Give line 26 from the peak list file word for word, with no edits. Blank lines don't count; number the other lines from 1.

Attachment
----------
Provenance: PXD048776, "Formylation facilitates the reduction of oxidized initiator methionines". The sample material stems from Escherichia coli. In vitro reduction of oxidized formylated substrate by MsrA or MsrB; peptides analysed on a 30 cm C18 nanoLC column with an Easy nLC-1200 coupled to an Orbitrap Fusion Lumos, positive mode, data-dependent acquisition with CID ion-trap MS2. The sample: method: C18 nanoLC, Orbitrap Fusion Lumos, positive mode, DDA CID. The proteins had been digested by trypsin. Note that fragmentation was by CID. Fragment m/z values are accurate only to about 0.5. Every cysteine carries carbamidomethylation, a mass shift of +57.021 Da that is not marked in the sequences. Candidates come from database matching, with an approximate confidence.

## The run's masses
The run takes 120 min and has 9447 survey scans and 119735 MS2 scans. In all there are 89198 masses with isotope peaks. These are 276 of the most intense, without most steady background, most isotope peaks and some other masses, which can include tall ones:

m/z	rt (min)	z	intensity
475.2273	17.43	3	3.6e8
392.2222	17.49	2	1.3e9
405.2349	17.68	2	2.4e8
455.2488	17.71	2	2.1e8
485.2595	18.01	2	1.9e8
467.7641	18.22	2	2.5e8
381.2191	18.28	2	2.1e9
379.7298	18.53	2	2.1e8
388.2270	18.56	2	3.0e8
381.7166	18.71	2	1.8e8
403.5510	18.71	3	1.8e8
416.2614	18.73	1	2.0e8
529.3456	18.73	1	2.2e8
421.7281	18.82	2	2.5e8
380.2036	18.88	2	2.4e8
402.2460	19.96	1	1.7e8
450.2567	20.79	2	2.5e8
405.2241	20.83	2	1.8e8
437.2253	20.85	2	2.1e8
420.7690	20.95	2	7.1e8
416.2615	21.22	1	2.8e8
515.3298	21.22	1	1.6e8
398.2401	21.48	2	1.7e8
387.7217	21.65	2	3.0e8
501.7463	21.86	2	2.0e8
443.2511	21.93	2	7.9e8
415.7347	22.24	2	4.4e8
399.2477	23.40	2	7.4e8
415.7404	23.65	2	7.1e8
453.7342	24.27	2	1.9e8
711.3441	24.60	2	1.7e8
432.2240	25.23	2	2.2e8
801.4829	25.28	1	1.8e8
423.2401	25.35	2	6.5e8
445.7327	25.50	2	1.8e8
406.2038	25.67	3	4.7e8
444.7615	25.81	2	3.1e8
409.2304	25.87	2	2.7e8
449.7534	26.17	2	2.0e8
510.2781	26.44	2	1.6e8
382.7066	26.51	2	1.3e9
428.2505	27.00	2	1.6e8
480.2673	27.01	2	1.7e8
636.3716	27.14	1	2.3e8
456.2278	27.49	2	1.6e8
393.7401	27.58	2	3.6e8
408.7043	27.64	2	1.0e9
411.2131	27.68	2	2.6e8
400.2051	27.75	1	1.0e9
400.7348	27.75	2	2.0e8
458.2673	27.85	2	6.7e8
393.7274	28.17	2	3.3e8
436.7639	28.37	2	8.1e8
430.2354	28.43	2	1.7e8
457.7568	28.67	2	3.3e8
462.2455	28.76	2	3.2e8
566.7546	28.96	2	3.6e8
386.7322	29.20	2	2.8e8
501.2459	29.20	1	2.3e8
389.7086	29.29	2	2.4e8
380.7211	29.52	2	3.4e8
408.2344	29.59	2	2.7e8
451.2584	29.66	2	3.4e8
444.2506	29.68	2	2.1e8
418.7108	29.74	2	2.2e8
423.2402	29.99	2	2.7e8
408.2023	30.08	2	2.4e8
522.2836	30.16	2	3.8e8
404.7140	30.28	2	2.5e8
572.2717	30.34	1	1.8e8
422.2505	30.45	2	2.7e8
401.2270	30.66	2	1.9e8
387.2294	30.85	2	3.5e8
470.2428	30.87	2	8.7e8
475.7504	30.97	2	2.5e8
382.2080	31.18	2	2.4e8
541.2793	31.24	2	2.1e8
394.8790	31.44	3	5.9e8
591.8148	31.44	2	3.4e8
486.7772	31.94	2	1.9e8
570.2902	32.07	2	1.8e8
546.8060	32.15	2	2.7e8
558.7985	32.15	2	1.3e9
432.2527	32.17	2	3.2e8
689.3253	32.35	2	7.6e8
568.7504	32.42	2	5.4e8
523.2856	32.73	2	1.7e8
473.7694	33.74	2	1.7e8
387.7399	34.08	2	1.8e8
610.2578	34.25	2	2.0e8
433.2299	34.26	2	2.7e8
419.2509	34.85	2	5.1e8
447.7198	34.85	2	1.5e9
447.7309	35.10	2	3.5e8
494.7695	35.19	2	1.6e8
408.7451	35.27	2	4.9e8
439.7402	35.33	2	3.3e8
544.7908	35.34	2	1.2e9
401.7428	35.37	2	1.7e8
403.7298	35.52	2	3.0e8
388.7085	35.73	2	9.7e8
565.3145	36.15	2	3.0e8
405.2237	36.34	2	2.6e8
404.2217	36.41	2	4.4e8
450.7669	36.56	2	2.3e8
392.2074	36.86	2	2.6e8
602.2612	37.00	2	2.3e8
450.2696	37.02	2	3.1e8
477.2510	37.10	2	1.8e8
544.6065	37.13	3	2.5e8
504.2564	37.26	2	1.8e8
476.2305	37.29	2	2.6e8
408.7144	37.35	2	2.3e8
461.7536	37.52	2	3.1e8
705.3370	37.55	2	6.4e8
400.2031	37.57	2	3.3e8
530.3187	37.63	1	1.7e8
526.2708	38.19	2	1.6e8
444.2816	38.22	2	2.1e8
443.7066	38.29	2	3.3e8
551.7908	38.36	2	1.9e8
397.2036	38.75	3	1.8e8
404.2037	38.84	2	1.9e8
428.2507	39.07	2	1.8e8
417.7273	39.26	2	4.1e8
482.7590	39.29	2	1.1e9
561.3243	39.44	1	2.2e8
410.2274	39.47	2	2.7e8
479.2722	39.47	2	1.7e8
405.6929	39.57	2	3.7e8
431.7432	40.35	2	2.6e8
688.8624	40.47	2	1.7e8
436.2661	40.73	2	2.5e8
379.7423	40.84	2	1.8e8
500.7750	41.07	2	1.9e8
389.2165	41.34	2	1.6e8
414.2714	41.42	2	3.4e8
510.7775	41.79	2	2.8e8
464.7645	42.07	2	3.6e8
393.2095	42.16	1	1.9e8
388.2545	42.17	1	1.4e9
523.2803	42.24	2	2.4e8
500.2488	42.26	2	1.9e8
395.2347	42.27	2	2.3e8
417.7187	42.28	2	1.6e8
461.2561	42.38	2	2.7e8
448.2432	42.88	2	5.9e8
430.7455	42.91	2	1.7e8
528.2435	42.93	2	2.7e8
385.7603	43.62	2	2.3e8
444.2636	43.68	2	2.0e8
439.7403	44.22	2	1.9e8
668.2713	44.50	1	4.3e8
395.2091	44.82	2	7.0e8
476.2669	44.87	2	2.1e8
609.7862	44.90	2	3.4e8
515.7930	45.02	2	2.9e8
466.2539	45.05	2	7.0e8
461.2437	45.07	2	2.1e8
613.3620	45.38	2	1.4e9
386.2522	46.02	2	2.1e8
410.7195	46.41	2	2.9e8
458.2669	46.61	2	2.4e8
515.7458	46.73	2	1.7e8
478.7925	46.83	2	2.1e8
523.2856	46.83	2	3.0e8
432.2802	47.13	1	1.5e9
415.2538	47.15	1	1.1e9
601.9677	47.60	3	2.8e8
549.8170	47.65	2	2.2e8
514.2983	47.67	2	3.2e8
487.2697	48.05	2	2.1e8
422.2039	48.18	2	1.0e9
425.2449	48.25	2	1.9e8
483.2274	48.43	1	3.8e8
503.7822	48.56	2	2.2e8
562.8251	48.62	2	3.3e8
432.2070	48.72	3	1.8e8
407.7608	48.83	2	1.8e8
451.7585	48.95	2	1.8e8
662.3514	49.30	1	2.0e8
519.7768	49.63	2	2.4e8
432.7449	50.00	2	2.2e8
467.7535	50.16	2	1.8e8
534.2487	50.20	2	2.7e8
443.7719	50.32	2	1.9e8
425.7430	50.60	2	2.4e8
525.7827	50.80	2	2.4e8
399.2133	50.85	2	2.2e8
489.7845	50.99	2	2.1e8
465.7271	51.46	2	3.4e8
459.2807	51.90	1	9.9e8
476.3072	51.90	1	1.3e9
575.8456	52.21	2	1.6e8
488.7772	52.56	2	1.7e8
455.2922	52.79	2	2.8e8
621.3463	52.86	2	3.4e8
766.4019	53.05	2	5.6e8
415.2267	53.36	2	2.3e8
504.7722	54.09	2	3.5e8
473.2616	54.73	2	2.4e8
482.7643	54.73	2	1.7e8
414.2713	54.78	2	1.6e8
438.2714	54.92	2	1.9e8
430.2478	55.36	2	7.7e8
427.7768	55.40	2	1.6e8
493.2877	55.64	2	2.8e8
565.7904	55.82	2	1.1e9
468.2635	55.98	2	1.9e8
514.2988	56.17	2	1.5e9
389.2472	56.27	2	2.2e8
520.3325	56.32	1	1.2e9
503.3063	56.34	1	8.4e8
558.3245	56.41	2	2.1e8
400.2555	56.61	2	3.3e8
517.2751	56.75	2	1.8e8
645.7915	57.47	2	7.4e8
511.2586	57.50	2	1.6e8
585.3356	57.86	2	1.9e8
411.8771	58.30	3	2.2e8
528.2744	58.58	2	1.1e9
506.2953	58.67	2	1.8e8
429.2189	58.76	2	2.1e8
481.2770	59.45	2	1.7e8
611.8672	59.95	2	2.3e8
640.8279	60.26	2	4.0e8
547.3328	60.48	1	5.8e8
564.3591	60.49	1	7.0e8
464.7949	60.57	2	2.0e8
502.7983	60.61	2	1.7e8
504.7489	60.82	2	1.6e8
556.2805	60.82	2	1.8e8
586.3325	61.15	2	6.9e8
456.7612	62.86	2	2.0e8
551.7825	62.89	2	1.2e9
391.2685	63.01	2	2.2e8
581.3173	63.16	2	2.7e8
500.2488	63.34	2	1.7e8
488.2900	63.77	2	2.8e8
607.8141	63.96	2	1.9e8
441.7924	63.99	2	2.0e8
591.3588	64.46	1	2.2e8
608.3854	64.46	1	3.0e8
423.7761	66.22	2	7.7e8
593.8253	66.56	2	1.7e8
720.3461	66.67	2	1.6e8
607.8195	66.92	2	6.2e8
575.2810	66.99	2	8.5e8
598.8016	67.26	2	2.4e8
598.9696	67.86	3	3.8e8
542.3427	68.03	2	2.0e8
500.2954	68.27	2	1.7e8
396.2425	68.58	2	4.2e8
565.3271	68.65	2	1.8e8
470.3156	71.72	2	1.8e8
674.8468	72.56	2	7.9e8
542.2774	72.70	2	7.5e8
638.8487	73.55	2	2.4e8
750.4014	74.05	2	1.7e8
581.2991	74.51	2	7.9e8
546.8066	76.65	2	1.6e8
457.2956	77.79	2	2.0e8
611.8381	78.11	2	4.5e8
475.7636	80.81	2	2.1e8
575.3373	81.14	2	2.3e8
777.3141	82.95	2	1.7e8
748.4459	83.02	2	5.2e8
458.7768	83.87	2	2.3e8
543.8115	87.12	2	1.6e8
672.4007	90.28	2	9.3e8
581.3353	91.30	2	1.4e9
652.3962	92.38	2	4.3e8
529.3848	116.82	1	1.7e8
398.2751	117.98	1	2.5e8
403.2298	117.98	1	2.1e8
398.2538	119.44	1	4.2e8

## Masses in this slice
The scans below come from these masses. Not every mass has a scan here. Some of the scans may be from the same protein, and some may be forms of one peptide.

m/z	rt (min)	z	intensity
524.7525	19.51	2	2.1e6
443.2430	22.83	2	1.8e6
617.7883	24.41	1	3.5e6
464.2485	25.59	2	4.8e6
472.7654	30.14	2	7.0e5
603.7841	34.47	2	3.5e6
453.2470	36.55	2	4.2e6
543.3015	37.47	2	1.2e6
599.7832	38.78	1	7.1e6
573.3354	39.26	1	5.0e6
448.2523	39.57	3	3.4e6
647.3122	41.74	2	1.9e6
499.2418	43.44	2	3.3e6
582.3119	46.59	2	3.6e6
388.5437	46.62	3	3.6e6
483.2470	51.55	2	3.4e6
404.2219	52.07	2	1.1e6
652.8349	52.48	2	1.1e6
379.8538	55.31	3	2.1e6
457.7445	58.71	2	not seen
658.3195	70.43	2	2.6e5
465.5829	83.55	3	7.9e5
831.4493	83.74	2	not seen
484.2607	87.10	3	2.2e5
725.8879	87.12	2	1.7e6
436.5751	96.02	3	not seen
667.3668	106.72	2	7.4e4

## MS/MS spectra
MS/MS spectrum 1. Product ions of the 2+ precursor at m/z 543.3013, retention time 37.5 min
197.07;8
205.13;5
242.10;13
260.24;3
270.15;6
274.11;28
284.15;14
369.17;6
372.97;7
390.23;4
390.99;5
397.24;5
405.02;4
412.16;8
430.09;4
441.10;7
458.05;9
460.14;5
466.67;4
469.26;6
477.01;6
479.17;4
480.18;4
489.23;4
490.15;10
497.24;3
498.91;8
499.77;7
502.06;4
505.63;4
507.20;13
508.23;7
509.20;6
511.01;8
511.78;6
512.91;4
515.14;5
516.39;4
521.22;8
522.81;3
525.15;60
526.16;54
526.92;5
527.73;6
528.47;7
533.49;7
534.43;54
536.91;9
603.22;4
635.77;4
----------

515.3298	21.22	1	1.6e8